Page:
Home » My Journey To Thank All The People Responsible For My Morning Coffee: AJ Jacobs (Transcript)

My Journey To Thank All The People Responsible For My Morning Coffee: AJ Jacobs (Transcript)

Here is the full transcript of author AJ Jacobs’ talk titled “My Journey To Thank All The People Responsible For My Morning Coffee” at TED Talk conference.

Listen to the MP3 Audio: My journey to thank all the people responsible for my morning coffee by AJ Jacobs


So, I don’t like to boast, but I am very good at finding things to be annoyed about. It is a real specialty of mine.

I can hear 100 compliments and a single insult, and what do I remember? The insult.

And according to the research, I’m not alone. Unfortunately, the human brain is wired to focus on the negative.

Now, this might have been helpful when we were cave people, trying to avoid predators, but now it’s a terrible way to go through life. It is a real major component of anxiety and depression.


According to a lot of research, one of the best weapons is gratitude. So knowing this, I started a new tradition in our house a couple of years ago.

Before a meal with my wife and kids, I would say a prayer of thanksgiving. Prayer is not quite the right word. I’m agnostic, so instead of thanking God, I would thank some of the people who helped make my food a reality.

I’d say, “I’d like to thank the farmer who grew these tomatoes, and the trucker who drove these tomatoes to the store, and the cashier who rang these tomatoes up.”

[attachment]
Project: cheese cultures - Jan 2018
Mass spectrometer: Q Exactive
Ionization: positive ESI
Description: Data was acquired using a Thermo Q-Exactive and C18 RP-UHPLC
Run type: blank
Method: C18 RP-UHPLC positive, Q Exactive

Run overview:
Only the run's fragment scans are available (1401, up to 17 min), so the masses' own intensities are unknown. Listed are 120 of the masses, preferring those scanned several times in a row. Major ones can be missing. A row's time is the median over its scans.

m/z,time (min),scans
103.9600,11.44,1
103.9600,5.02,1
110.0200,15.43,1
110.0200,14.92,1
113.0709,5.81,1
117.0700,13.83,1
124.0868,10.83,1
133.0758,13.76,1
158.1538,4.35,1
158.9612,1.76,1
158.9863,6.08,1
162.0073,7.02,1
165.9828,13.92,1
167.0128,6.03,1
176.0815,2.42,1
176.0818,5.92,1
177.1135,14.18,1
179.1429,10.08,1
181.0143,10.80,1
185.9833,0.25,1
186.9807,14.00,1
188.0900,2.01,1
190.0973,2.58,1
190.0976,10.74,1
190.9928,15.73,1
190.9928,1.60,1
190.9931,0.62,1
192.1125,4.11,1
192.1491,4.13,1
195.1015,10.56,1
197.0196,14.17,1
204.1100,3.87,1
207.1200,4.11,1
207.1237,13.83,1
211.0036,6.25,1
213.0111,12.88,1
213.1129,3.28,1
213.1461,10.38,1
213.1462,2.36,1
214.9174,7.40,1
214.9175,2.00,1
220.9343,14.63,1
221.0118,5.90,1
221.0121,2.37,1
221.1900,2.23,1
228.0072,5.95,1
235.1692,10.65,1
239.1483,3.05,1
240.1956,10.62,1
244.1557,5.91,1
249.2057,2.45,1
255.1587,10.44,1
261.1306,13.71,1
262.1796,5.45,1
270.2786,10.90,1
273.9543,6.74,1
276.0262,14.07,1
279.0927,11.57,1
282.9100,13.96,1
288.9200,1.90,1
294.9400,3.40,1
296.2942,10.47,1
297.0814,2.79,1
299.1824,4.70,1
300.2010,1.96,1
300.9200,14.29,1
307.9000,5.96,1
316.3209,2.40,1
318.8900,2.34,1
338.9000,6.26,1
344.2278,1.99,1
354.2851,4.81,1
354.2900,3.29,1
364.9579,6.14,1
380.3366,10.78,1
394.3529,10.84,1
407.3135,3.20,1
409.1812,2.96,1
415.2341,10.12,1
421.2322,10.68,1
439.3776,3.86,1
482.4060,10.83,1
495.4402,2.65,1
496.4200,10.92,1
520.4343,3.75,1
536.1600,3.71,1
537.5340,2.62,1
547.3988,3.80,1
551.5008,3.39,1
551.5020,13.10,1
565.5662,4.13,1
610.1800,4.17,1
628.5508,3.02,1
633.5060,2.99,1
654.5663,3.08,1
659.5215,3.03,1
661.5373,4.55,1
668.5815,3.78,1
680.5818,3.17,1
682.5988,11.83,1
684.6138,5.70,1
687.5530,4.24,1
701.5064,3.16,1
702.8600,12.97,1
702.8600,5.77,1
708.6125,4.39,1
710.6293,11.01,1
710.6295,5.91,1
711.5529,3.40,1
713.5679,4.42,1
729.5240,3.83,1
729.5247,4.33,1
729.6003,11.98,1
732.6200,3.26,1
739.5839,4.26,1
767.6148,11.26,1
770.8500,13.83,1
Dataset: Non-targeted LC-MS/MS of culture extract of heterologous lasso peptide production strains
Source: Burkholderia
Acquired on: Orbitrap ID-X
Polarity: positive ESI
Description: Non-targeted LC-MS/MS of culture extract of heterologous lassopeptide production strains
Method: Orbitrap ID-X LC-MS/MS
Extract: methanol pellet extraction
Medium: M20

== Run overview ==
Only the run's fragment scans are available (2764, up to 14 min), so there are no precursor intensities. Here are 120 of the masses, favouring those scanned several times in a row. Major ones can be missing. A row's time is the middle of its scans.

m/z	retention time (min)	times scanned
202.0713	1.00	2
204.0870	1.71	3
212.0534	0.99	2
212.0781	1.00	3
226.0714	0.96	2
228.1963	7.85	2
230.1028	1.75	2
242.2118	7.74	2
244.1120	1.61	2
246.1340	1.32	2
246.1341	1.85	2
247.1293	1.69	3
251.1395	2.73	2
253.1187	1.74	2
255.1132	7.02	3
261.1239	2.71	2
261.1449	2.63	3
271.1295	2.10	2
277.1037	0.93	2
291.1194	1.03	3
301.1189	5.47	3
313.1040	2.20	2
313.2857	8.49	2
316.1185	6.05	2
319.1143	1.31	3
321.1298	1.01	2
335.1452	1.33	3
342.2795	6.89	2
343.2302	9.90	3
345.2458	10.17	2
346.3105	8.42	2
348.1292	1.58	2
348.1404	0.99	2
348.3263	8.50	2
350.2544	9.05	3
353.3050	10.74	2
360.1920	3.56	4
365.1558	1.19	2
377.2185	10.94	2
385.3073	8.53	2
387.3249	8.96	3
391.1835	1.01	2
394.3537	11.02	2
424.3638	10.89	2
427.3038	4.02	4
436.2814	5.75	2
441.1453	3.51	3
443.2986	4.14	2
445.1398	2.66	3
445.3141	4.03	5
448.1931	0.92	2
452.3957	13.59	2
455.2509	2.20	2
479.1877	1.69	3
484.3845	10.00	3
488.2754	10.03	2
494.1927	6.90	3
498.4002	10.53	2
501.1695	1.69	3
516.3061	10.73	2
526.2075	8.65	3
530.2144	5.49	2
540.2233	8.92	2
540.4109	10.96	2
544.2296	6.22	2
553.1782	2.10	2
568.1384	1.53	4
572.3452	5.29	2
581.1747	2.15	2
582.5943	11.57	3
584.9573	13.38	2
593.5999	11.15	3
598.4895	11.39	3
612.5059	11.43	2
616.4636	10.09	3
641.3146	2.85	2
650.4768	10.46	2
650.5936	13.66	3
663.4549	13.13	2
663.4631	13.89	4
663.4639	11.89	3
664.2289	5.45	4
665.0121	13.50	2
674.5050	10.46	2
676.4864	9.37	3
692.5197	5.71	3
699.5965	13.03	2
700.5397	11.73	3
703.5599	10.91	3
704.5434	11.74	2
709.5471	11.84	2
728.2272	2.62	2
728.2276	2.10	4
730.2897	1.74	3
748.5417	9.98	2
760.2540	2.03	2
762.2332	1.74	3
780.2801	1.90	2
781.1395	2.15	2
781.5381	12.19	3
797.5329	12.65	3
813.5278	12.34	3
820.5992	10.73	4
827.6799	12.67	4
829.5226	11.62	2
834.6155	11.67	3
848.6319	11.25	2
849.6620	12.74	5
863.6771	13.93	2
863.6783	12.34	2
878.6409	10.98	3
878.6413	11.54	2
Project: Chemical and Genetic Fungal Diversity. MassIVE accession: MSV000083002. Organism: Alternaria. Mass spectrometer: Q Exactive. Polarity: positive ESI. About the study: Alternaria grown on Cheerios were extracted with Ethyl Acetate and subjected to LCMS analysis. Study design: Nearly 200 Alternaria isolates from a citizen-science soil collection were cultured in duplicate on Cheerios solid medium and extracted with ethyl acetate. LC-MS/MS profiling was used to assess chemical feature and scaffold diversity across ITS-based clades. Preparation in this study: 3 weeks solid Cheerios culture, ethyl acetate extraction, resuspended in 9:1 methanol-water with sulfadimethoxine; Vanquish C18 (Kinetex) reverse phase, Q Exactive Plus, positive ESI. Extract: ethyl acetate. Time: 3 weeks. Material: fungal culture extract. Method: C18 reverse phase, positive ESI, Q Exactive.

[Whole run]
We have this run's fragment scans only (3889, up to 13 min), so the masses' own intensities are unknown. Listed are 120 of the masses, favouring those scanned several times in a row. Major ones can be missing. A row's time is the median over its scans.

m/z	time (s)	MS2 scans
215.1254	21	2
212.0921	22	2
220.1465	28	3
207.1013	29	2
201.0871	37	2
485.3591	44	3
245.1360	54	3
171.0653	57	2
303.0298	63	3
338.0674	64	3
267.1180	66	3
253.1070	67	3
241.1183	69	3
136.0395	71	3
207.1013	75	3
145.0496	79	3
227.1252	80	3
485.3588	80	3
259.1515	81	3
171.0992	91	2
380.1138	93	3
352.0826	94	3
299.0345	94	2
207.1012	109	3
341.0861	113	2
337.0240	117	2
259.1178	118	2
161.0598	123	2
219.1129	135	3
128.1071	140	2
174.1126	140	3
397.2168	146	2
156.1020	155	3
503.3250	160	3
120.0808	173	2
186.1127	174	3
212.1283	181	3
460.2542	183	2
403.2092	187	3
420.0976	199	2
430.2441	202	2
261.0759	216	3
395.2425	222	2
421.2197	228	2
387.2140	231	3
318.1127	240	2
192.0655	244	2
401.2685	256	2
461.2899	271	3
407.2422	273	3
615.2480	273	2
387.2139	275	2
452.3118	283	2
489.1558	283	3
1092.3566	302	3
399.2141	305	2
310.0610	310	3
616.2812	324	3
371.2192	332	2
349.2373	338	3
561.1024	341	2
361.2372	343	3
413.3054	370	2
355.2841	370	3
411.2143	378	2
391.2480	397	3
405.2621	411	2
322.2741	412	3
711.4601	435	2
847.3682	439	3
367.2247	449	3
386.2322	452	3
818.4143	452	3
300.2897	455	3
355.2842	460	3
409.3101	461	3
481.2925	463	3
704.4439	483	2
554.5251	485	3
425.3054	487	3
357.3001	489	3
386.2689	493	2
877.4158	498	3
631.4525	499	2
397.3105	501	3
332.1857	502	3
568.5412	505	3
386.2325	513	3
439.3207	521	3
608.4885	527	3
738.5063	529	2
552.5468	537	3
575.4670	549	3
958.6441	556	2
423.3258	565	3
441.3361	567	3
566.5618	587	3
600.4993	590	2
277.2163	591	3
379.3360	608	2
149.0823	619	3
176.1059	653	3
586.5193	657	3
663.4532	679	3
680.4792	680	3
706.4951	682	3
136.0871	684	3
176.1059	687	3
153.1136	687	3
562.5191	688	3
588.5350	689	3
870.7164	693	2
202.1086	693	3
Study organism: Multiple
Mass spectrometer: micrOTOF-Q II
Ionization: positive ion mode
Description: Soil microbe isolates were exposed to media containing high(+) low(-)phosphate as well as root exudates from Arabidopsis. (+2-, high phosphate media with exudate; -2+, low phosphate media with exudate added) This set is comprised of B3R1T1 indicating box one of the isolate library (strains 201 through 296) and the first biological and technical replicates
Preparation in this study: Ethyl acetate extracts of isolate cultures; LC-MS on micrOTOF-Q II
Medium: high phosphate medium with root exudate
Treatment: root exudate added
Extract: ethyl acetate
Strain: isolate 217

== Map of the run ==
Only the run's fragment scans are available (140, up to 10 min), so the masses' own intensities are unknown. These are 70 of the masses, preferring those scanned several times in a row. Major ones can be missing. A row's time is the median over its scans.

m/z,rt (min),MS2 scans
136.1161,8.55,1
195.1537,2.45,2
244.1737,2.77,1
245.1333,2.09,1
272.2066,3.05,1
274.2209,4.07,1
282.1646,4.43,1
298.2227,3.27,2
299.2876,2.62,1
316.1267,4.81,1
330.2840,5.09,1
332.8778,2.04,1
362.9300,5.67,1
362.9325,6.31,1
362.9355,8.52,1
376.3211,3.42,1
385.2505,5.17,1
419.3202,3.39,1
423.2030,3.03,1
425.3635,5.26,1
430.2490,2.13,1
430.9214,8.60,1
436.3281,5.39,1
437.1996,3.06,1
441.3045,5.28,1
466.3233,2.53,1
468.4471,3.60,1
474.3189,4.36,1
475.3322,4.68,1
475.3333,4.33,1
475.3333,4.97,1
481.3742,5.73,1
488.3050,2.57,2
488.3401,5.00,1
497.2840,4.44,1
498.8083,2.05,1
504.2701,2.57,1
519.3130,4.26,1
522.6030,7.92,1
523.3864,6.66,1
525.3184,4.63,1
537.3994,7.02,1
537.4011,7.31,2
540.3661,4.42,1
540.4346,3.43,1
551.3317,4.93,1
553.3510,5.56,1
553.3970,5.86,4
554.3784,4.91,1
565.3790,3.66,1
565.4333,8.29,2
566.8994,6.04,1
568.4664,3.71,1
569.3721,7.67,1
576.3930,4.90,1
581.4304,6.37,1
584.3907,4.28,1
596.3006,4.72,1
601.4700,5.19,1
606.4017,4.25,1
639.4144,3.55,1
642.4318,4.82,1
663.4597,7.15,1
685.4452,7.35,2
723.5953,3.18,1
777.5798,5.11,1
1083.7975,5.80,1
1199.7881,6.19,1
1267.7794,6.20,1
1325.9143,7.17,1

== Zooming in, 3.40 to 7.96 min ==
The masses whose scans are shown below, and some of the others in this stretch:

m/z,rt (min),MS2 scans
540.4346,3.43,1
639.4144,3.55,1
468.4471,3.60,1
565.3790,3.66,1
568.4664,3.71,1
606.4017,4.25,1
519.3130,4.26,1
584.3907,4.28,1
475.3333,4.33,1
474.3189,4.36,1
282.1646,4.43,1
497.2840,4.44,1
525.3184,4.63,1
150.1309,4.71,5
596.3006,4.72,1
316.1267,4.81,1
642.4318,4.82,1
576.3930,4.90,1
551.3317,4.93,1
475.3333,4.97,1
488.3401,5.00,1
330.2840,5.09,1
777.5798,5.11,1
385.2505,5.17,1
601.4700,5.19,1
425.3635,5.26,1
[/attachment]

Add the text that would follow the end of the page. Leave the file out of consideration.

And I thought it was going pretty well, this tradition.

Then one day, my 10-year-old son said, “You know, Dad, those people aren’t in our apartment. They can’t hear you. If you really cared, you would go and thank them in person.”

And I thought, “Hmm. That’s an interesting idea.”

Now I’m a writer, and for my books I like to go on adventures. Go on quests. So I decided I’m going to take my son up on his challenge. It seemed simple enough.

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And to make it even simpler, I decided to focus on just one item. An item I can’t live without: my morning cup of coffee.

Well, it turned out to be not so simple at all. This quest took me months. It took me around the world.

Because I discovered that my coffee would not be possible without hundreds of people I take for granted.

So I would thank the trucker who drove the coffee beans to the coffee shop. But he couldn’t have done his job without the road. So I would thank the people who paved the road.

And then I would thank the people who made the asphalt for the pavement. And I came to realize that my coffee, like so much else in the world, requires the combined work of a shocking number of people from all walks of life. Architects, biologists, designers, miners, goat herds, you name it.

I decided to call my project “Thanks a Thousand.” Because I ended up thanking over a thousand people.

And it was overwhelming, but it was also wonderful. Because it allowed me to focus on the hundreds of things that go right every day, as opposed to the three or four that go wrong.